CHIÈVRES, Belgium -- August 15 was a time for reflection in the quaint town of Brugelette as the U.S. Army Garrison Benelux community joined the townspeople in commemorating the 75th anniversary of Belgian Air Force Lt. Col. Joseph Daumerie's death. The afternoon was also spent celebrating the centennial of Chièvres Air Base and the 50th anniversary of the presence of American troops in Belgium.

André Desmarlières, the mayor of Brugelette, learned about the USAG Benelux commander Col. Kurt P. Connell's intent to honor the local war hero and decided to host a commemorative event. Additionally, volunteers from the garrison's Religious Support Office offered to clean Daumerie's grave and participate in the event.

The idea initially came from Frank Leon, the director of religious education. He stumbled upon Daumerie's grave a few weeks earlier while wandering through Brugelette.

"I was taking a bike ride through this countryside one summer evening and the cemetery was open," said Leon. "So, I came inside and started reading the tombs and recognized his name right away."

Born in 1888 in Brugelette, Daumerie fought in both World Wars I and II. In 1940, he helped establish a military intelligence network as a member of the Belgian underground movement. He was captured by the Germans and executed in Berlin on August 26, 1942. He was posthumously promoted to "Captain in the Intelligence and Action Services." This prestigious title has been awarded to only 190 people, of whom a quarter earned the honor posthumously.

As the town band began playing the Belgian and U.S. national anthems, the event commenced with a wreath-laying ceremony at the Monument to the War Dead on the Brugelette Grand Place.

Later in the afternoon, garrison community members and the townspeople of Brugelette made their way to the cemetery. White roses were handed out to those wishing to lay them by Daumerie's grave.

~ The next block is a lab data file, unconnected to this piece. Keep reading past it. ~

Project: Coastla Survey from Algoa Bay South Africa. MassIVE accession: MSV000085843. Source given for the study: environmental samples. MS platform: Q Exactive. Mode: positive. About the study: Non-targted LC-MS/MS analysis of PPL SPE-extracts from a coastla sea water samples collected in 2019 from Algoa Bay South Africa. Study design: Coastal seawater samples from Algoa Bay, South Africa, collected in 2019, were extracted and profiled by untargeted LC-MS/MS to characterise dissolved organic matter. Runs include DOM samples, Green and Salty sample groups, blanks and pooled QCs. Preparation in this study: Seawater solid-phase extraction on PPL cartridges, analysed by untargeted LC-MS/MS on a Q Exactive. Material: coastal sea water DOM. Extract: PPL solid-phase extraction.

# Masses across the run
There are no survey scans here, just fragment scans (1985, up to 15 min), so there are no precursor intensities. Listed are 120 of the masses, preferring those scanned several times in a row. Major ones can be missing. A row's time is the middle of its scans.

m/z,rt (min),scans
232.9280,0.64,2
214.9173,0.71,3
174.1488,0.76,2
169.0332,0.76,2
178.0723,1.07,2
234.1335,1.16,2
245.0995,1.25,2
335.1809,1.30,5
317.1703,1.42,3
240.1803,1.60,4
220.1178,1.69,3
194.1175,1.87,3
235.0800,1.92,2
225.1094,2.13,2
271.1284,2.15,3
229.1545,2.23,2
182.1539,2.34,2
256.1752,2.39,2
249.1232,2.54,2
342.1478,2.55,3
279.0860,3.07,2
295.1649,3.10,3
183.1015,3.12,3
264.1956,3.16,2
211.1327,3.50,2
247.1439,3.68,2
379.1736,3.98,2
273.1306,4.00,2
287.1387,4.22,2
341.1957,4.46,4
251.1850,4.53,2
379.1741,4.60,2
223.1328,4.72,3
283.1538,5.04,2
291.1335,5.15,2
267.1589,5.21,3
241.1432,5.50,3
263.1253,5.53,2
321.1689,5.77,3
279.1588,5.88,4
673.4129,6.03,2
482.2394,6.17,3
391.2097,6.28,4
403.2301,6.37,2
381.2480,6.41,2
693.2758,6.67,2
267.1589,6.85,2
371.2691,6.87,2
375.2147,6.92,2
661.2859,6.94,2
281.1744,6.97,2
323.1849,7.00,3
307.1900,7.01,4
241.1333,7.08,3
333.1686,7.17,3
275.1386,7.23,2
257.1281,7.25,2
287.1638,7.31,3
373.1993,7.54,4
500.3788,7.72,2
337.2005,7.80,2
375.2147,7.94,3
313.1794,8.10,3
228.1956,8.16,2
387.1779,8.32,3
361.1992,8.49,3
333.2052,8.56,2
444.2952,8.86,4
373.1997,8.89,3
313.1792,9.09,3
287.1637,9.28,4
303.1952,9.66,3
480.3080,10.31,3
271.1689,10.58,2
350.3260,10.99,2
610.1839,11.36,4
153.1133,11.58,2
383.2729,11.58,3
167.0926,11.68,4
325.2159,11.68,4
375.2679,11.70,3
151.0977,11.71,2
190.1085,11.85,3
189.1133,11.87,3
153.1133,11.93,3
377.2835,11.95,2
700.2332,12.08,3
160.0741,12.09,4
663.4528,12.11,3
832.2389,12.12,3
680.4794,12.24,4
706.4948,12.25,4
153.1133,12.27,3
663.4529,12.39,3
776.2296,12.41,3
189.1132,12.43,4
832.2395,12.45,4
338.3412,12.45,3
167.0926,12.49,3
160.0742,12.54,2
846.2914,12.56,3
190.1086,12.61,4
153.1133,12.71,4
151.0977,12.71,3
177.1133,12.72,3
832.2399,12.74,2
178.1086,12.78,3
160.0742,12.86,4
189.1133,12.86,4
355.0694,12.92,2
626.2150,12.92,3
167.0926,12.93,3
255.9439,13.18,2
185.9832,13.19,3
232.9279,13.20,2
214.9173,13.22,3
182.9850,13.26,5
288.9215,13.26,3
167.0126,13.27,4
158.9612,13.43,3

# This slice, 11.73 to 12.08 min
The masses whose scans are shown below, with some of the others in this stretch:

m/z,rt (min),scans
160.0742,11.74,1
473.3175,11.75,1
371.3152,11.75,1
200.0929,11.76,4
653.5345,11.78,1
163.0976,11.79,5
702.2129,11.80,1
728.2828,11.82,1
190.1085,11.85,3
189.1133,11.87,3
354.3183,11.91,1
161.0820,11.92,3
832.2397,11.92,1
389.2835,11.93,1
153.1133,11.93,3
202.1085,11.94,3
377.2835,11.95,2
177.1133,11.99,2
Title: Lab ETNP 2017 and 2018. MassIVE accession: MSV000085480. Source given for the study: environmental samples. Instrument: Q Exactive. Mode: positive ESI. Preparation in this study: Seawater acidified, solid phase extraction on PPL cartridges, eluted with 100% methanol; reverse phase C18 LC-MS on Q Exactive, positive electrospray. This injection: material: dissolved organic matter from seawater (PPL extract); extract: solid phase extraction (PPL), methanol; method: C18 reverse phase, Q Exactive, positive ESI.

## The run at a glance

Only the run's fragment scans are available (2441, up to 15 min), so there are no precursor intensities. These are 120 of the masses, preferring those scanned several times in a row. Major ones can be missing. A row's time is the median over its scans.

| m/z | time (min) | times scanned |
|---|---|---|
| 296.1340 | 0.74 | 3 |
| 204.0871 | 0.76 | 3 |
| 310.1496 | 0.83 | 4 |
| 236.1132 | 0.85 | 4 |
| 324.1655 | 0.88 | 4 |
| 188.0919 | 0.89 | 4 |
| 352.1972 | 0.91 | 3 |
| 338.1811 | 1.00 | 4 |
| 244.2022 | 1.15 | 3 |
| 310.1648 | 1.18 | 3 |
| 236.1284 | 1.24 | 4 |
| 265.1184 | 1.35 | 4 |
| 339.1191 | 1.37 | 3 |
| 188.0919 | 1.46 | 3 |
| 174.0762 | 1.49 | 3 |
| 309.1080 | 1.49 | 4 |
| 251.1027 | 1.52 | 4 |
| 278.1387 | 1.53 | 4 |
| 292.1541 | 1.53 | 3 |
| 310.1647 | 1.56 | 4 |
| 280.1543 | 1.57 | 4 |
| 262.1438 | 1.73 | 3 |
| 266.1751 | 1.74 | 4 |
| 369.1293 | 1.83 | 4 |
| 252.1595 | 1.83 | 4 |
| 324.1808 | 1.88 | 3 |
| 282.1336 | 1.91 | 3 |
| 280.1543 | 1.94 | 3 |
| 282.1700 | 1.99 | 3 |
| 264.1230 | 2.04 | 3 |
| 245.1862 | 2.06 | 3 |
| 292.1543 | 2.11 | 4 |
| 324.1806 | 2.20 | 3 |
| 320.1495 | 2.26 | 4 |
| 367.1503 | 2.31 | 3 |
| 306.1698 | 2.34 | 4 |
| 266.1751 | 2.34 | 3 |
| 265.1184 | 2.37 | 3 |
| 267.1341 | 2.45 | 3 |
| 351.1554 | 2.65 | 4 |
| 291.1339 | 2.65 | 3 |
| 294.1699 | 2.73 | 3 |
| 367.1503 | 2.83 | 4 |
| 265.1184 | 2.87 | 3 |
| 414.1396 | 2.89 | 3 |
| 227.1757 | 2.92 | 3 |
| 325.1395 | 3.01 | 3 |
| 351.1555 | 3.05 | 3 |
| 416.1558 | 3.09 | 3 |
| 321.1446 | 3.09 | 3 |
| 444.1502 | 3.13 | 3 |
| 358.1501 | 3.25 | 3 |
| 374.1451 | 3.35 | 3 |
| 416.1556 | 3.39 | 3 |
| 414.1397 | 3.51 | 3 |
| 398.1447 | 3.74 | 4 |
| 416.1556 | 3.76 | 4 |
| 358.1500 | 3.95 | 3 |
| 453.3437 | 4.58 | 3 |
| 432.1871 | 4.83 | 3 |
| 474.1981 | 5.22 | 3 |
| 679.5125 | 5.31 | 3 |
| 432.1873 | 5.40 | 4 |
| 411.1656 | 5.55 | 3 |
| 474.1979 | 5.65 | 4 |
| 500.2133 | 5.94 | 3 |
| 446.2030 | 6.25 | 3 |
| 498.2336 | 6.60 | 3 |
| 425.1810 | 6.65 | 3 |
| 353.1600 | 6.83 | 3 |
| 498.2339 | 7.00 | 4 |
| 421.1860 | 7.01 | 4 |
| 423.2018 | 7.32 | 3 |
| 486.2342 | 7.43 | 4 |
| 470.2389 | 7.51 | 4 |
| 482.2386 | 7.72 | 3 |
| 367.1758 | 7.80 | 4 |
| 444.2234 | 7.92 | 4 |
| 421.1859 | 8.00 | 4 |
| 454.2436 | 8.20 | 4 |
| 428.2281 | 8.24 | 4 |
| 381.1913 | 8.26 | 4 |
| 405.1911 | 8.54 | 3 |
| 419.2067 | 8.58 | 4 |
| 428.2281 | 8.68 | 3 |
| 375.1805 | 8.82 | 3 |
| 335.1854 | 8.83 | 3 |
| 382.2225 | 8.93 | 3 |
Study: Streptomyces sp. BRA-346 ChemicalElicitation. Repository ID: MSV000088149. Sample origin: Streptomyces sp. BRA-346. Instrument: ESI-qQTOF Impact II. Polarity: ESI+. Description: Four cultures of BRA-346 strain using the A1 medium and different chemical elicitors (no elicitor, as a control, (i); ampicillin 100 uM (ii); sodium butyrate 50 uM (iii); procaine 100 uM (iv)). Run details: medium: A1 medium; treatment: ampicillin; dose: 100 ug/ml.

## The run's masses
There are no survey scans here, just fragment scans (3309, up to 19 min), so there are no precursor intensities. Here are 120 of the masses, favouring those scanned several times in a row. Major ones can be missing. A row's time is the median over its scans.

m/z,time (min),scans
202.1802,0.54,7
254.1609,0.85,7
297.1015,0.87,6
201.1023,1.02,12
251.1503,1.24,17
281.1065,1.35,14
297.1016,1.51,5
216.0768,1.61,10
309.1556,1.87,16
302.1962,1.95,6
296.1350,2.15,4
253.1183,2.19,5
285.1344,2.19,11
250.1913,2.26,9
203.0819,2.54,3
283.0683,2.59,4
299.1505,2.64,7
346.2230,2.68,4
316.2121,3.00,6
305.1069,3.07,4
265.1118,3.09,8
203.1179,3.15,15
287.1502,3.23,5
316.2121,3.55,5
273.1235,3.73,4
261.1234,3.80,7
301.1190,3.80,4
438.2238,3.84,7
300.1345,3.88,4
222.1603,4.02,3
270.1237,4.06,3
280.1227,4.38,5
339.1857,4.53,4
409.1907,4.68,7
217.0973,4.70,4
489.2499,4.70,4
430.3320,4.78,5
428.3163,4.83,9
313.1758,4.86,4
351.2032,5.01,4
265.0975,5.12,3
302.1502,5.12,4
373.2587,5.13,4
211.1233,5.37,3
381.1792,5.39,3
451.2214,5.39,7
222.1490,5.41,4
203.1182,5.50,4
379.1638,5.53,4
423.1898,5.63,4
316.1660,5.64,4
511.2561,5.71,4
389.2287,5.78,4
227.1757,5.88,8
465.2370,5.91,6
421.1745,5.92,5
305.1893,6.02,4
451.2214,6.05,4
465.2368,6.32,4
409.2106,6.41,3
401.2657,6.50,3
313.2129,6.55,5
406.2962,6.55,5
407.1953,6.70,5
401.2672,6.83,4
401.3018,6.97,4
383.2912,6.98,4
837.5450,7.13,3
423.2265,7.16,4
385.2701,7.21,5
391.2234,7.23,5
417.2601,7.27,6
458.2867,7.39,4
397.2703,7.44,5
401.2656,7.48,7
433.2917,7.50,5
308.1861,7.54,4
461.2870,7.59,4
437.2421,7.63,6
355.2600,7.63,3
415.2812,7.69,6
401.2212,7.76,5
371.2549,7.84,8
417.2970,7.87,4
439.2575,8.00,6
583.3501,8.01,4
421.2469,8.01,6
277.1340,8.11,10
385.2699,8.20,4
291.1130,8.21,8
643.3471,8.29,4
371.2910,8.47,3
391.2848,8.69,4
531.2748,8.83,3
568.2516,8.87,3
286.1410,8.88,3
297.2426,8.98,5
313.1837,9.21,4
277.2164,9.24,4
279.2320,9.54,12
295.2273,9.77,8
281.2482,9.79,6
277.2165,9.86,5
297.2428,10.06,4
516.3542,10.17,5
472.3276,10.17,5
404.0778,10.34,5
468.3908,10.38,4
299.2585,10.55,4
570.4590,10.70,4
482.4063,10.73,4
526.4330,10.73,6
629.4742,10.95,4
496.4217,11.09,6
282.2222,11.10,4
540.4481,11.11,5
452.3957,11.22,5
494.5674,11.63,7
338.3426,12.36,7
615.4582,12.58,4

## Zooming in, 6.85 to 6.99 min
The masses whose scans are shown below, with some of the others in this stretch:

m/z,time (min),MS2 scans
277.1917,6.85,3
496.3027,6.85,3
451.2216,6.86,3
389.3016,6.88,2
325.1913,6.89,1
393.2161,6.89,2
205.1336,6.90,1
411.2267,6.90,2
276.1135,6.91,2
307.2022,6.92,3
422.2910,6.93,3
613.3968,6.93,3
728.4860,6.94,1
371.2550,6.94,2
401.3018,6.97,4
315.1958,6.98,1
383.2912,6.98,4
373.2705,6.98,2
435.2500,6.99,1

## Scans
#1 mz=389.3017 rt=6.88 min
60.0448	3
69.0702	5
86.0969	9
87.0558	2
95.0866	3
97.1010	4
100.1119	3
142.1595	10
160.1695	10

Among the attendees was garrison chaplain Lt. Col. William Lovell. He addressed the crowd, telling them how important it was to pay homage to the local hero. A final salute was given to Daumerie before Chaplain Capt. Paul Camiring blessed his grave.

"Every day I drive into a caserne named after Colonel Daumerie and I work in a chapel named after Colonel Daumerie," Lovell said in his keynote speech. "It is fitting we honor his memory and the sacrifices he made for this country and for the Allies."

Before heading to the reception, attendees gathered around Daumerie's memorial plaque at the local pharmacy, where he was born, and placed a wreath beneath it.

The event also celebrated the centennial of Chièvres Air Base as a military base and the 50th anniversary of U.S. military presence in the area. During the reception, Mayor Desmarlières not only narrated Daumerie's accomplishments but also spoke about the importance of the multicultural partnership between the U.S. Army and Brugelette, thanking everyone who had played a part in making the event a success.

Attendees also viewed displays showcasing the history of the air base and the presence of American troops in Belgium.

Following the mayor's remarks, Lovell ended the ceremony by highlighting the solidarity between the American and Belgian communities and how it translated into commemorative events such as these.

"Since 1967, our American community and your population have lived and worked side by side in a peaceful and friendly environment. Together, for the past 50 years, we have accomplished great things."